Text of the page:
Major banks across the nation lowered their prime lending rates yesterday from 9.25 percent to 9 percent, a response to government infusions of money into the economy and a signal that interest rates on many kinds of consumer and home loans are on their way down.

Although the prime rate is used principally as a base for setting rates on short-term business loans, it is increasingly linked as well to personal lines of credit and home-equity loans.

Changes in the prime also influence changes in rates for auto loans and home mortgages.

The Federal Reserve, which oversees the nation's supply of money and credit, has been adding to the amount of cash in the banking system to calm the wildly gyrating stock and bond markets. One result of the increased supply of money has been a decline in the price of money -- interest rates.

Yesterday's decrease, started by Citibank and quickly followed by many other large banks, was the first industrywide reduction in the prime rate since August 1986.

Two banks, Chemical and Marine Midland, cut their prime rates from 9.75 to 9.25 percent Tuesday after other banks did not follow the half-point increase they attempted last week.

Before the stock market collapsed on Monday, interest rates in general had been on the rise since late last year.

Just two weeks ago, major banks raised their prime rates to 9.25 percent, the level they abandoned yesterday.

Economists suggested that, although the financial markets remain very volatile, further reductions in the prime are possible if the market rates that help determine it stay as low as they are.

"We have had some very dramatic {downward} moves in interest rates in the last few days. It appears as if the whole structure of rates is coming down," said Robert J. Genetski, chief economist of the Harris Trust & Savings Bank of Chicago.

Banks not only were passing on some of the reductions in interest rates they pay for funds, but also were demonstrating a fear the economy will weaken as a result of the stock market crisis, some analysts said.

Several of those interviewed said the prime reduction was being made in a climate of uncertainty.

"With the trillion-dollar or so reduction in American wealth {the amount by which the stock market has declined since its August peak}, the chances of there being a recession in 1988 are now substantially higher," said Kenneth T. Mayland, chief economist of First Pennsylvania Corp. in Philadephia. "Everybody knows interest rates fall in a recession."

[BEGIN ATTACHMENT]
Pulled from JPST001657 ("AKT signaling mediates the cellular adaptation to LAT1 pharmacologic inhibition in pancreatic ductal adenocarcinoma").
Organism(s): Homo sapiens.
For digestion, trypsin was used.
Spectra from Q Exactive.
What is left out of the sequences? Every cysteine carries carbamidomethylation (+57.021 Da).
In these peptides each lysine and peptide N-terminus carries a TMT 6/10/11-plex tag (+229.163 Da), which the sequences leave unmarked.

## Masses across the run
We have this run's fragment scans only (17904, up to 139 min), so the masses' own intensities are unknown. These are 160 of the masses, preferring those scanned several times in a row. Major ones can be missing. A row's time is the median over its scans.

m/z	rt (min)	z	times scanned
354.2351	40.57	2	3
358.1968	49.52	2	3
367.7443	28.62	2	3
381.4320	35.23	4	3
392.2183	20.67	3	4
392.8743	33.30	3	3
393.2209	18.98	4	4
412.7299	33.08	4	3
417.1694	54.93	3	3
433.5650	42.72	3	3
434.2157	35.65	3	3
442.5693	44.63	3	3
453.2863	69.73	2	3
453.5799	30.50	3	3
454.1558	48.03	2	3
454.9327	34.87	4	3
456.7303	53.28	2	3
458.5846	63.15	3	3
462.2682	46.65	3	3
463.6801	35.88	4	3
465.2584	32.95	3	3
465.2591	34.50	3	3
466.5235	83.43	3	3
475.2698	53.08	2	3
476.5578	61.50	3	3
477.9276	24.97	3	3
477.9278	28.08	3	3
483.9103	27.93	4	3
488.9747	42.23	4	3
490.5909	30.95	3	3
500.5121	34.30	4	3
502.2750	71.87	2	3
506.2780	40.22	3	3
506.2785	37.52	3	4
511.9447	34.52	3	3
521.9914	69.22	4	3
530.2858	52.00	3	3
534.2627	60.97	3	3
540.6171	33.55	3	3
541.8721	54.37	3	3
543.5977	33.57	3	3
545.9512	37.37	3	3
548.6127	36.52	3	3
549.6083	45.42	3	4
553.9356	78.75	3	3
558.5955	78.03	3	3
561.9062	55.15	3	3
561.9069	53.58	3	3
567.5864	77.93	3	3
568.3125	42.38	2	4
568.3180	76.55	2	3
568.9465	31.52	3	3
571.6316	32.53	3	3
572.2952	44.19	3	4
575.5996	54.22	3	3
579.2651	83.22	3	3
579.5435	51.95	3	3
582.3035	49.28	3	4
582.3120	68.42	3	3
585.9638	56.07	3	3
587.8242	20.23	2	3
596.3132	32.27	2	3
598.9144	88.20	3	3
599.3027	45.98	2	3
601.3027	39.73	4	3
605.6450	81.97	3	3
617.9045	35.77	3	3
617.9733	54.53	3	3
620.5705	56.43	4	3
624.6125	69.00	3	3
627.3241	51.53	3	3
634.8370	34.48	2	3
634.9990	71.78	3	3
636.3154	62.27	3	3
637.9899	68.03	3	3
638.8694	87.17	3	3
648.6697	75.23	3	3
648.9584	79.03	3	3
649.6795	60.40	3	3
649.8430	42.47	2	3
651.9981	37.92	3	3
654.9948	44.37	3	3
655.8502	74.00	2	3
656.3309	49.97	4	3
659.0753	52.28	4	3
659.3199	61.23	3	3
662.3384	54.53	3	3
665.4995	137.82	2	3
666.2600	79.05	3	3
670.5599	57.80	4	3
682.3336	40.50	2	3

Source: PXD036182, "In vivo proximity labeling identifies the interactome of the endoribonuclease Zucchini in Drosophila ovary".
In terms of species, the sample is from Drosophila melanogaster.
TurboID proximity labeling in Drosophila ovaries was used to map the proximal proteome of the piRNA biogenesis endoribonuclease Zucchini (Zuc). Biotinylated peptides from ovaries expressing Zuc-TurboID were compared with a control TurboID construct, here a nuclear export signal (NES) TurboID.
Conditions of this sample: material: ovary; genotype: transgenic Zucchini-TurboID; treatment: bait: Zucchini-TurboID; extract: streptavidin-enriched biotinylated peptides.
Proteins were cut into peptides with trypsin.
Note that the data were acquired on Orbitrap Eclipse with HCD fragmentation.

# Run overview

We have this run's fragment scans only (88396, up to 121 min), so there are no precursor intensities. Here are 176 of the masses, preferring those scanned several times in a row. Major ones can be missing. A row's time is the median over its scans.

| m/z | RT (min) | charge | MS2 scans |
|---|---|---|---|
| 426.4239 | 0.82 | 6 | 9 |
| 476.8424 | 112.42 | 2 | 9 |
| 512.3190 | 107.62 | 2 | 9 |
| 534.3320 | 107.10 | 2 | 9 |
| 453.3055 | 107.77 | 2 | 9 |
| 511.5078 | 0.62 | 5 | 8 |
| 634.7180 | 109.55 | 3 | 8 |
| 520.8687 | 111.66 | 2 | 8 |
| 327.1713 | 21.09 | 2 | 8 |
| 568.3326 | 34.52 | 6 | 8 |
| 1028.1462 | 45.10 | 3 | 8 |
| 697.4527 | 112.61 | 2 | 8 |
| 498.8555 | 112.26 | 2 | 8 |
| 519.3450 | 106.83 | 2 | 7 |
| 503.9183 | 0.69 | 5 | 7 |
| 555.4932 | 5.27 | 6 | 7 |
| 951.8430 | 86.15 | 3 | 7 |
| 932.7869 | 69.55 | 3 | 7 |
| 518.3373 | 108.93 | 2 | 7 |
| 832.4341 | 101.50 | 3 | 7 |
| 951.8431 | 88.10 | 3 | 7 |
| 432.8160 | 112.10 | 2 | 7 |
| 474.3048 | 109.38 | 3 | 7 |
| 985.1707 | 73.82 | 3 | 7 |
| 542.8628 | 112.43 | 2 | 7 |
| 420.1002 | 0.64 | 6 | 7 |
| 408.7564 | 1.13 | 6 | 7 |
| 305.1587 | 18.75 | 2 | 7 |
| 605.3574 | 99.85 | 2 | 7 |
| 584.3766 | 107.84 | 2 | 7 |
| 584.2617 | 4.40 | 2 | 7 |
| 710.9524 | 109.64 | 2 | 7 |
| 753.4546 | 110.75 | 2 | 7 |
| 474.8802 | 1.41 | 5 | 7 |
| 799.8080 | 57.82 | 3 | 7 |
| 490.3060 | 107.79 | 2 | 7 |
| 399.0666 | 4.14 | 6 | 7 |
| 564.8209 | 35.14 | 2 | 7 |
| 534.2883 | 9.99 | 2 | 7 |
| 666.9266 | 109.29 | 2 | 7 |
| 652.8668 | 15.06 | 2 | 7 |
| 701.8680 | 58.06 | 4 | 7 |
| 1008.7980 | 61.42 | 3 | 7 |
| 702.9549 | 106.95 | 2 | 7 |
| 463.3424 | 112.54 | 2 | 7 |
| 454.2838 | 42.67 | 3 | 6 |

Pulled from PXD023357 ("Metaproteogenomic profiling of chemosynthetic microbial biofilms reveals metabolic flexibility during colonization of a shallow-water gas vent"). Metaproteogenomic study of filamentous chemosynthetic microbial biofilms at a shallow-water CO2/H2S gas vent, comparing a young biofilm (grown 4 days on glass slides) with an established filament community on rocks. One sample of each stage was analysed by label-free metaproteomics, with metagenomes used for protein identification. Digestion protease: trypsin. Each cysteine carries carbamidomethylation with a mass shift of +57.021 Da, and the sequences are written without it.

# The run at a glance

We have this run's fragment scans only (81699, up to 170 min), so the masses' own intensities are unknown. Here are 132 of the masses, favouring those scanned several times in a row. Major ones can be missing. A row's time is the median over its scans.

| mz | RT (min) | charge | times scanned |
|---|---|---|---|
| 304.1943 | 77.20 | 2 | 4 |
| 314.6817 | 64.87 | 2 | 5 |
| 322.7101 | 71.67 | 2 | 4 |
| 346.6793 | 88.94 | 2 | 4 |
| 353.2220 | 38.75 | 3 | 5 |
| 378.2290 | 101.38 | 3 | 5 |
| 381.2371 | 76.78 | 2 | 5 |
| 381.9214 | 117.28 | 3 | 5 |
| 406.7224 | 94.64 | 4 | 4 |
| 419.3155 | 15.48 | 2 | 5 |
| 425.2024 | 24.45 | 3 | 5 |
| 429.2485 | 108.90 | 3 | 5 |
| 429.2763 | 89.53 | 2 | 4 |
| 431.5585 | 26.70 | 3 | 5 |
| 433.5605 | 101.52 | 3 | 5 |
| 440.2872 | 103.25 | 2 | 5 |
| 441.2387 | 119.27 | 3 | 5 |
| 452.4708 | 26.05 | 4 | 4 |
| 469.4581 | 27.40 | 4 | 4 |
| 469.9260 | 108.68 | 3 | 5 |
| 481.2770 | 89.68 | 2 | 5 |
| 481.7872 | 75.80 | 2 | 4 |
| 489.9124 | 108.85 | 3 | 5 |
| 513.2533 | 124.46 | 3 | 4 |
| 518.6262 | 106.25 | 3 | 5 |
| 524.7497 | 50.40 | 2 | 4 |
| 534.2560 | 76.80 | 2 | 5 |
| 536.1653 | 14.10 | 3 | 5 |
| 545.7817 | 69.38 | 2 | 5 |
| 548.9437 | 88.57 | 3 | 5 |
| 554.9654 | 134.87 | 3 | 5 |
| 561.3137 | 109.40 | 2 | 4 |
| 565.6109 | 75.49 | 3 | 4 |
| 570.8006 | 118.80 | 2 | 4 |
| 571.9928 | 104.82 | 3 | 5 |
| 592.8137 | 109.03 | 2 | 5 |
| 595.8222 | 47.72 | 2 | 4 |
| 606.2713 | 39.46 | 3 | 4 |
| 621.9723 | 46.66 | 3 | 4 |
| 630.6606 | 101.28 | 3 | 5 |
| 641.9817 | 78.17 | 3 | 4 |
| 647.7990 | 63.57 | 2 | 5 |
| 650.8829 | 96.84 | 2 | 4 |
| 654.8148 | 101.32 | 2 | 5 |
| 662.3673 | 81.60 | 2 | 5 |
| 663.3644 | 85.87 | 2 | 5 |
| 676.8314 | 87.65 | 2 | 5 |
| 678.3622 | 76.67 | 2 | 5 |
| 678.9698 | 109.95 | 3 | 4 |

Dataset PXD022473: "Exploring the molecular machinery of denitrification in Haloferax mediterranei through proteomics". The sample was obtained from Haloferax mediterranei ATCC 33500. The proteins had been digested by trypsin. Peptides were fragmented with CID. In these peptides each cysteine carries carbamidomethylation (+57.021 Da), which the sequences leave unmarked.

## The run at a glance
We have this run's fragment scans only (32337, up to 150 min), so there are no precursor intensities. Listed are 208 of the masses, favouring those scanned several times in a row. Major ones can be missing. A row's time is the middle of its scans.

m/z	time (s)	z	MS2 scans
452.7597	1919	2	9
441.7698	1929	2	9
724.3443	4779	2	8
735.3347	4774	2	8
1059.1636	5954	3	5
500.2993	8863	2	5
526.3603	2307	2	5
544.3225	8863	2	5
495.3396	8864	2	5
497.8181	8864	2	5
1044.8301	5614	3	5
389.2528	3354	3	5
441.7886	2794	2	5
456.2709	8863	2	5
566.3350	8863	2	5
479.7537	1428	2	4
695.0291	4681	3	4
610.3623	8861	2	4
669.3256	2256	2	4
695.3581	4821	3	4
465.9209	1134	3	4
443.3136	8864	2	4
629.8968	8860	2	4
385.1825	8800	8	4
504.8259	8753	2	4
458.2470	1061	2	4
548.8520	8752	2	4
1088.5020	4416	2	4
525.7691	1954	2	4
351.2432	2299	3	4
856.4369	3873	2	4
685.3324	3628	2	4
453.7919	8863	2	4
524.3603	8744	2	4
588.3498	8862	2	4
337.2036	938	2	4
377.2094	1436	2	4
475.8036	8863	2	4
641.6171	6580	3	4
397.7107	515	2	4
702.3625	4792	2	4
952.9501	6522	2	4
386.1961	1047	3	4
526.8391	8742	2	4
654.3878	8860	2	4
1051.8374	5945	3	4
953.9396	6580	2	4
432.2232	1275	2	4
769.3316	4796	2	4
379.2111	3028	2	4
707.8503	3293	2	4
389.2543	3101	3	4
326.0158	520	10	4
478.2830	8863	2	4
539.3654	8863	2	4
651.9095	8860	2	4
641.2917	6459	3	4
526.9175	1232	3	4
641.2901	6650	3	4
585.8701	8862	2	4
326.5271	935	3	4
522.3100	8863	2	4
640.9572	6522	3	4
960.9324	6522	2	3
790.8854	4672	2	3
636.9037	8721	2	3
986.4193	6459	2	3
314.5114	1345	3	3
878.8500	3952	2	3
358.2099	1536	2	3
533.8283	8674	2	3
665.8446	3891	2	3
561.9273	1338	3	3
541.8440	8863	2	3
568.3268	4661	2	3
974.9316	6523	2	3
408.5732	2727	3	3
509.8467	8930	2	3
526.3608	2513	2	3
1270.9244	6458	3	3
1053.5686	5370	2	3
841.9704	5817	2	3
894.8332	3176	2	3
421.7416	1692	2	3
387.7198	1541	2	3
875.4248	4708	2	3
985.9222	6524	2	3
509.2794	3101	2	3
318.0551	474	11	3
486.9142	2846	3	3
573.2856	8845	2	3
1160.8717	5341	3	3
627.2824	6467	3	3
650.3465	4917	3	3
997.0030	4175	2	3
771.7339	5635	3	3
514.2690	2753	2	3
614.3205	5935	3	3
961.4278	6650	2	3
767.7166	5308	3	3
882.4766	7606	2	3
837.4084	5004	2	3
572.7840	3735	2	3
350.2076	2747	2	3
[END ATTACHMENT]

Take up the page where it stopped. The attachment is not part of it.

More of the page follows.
It was partly to counter this fear that the Federal Reserve, through the buying of government securities, forced down a key market rate onloans between banks earlier this week.

The so-called federal funds rate, which had been running at 7.75 percent last Thursday, was about 7 percent yesterday after falling as low as 6 percent Wednesday.

Federal Reserve sources said the central bank was not jawboning commercial banks to induce them to lower their prime rate, and many of the banks that cut the rate yesterday said they were merely following the recent sharp reductions in market rates.

"Banks are middlemen. They buy money at wholesale rates and sell it at a retail rate," Mayland said. "Since the cost of funds has gone down, banks are marking down the price they charge for funds."

With those markdowns could come reductions in rates on consumer lines of credit and home-equity loans, which often are adjusted on the basis of changes in the prime.

Other interest rates, particularly those on adjustable-rate home mortgages, are tied to rates on government securities, which also have fallen sharply in recent days. Even rates on credit cards, which run far above other market rates, increasingly fluctuate with the prime.

The Treasury said yesterday the average return on a $9.26 billion auction of 52-week bills was 6.45 percent, down from 7.32 percent at a similar auction on Sept. 30.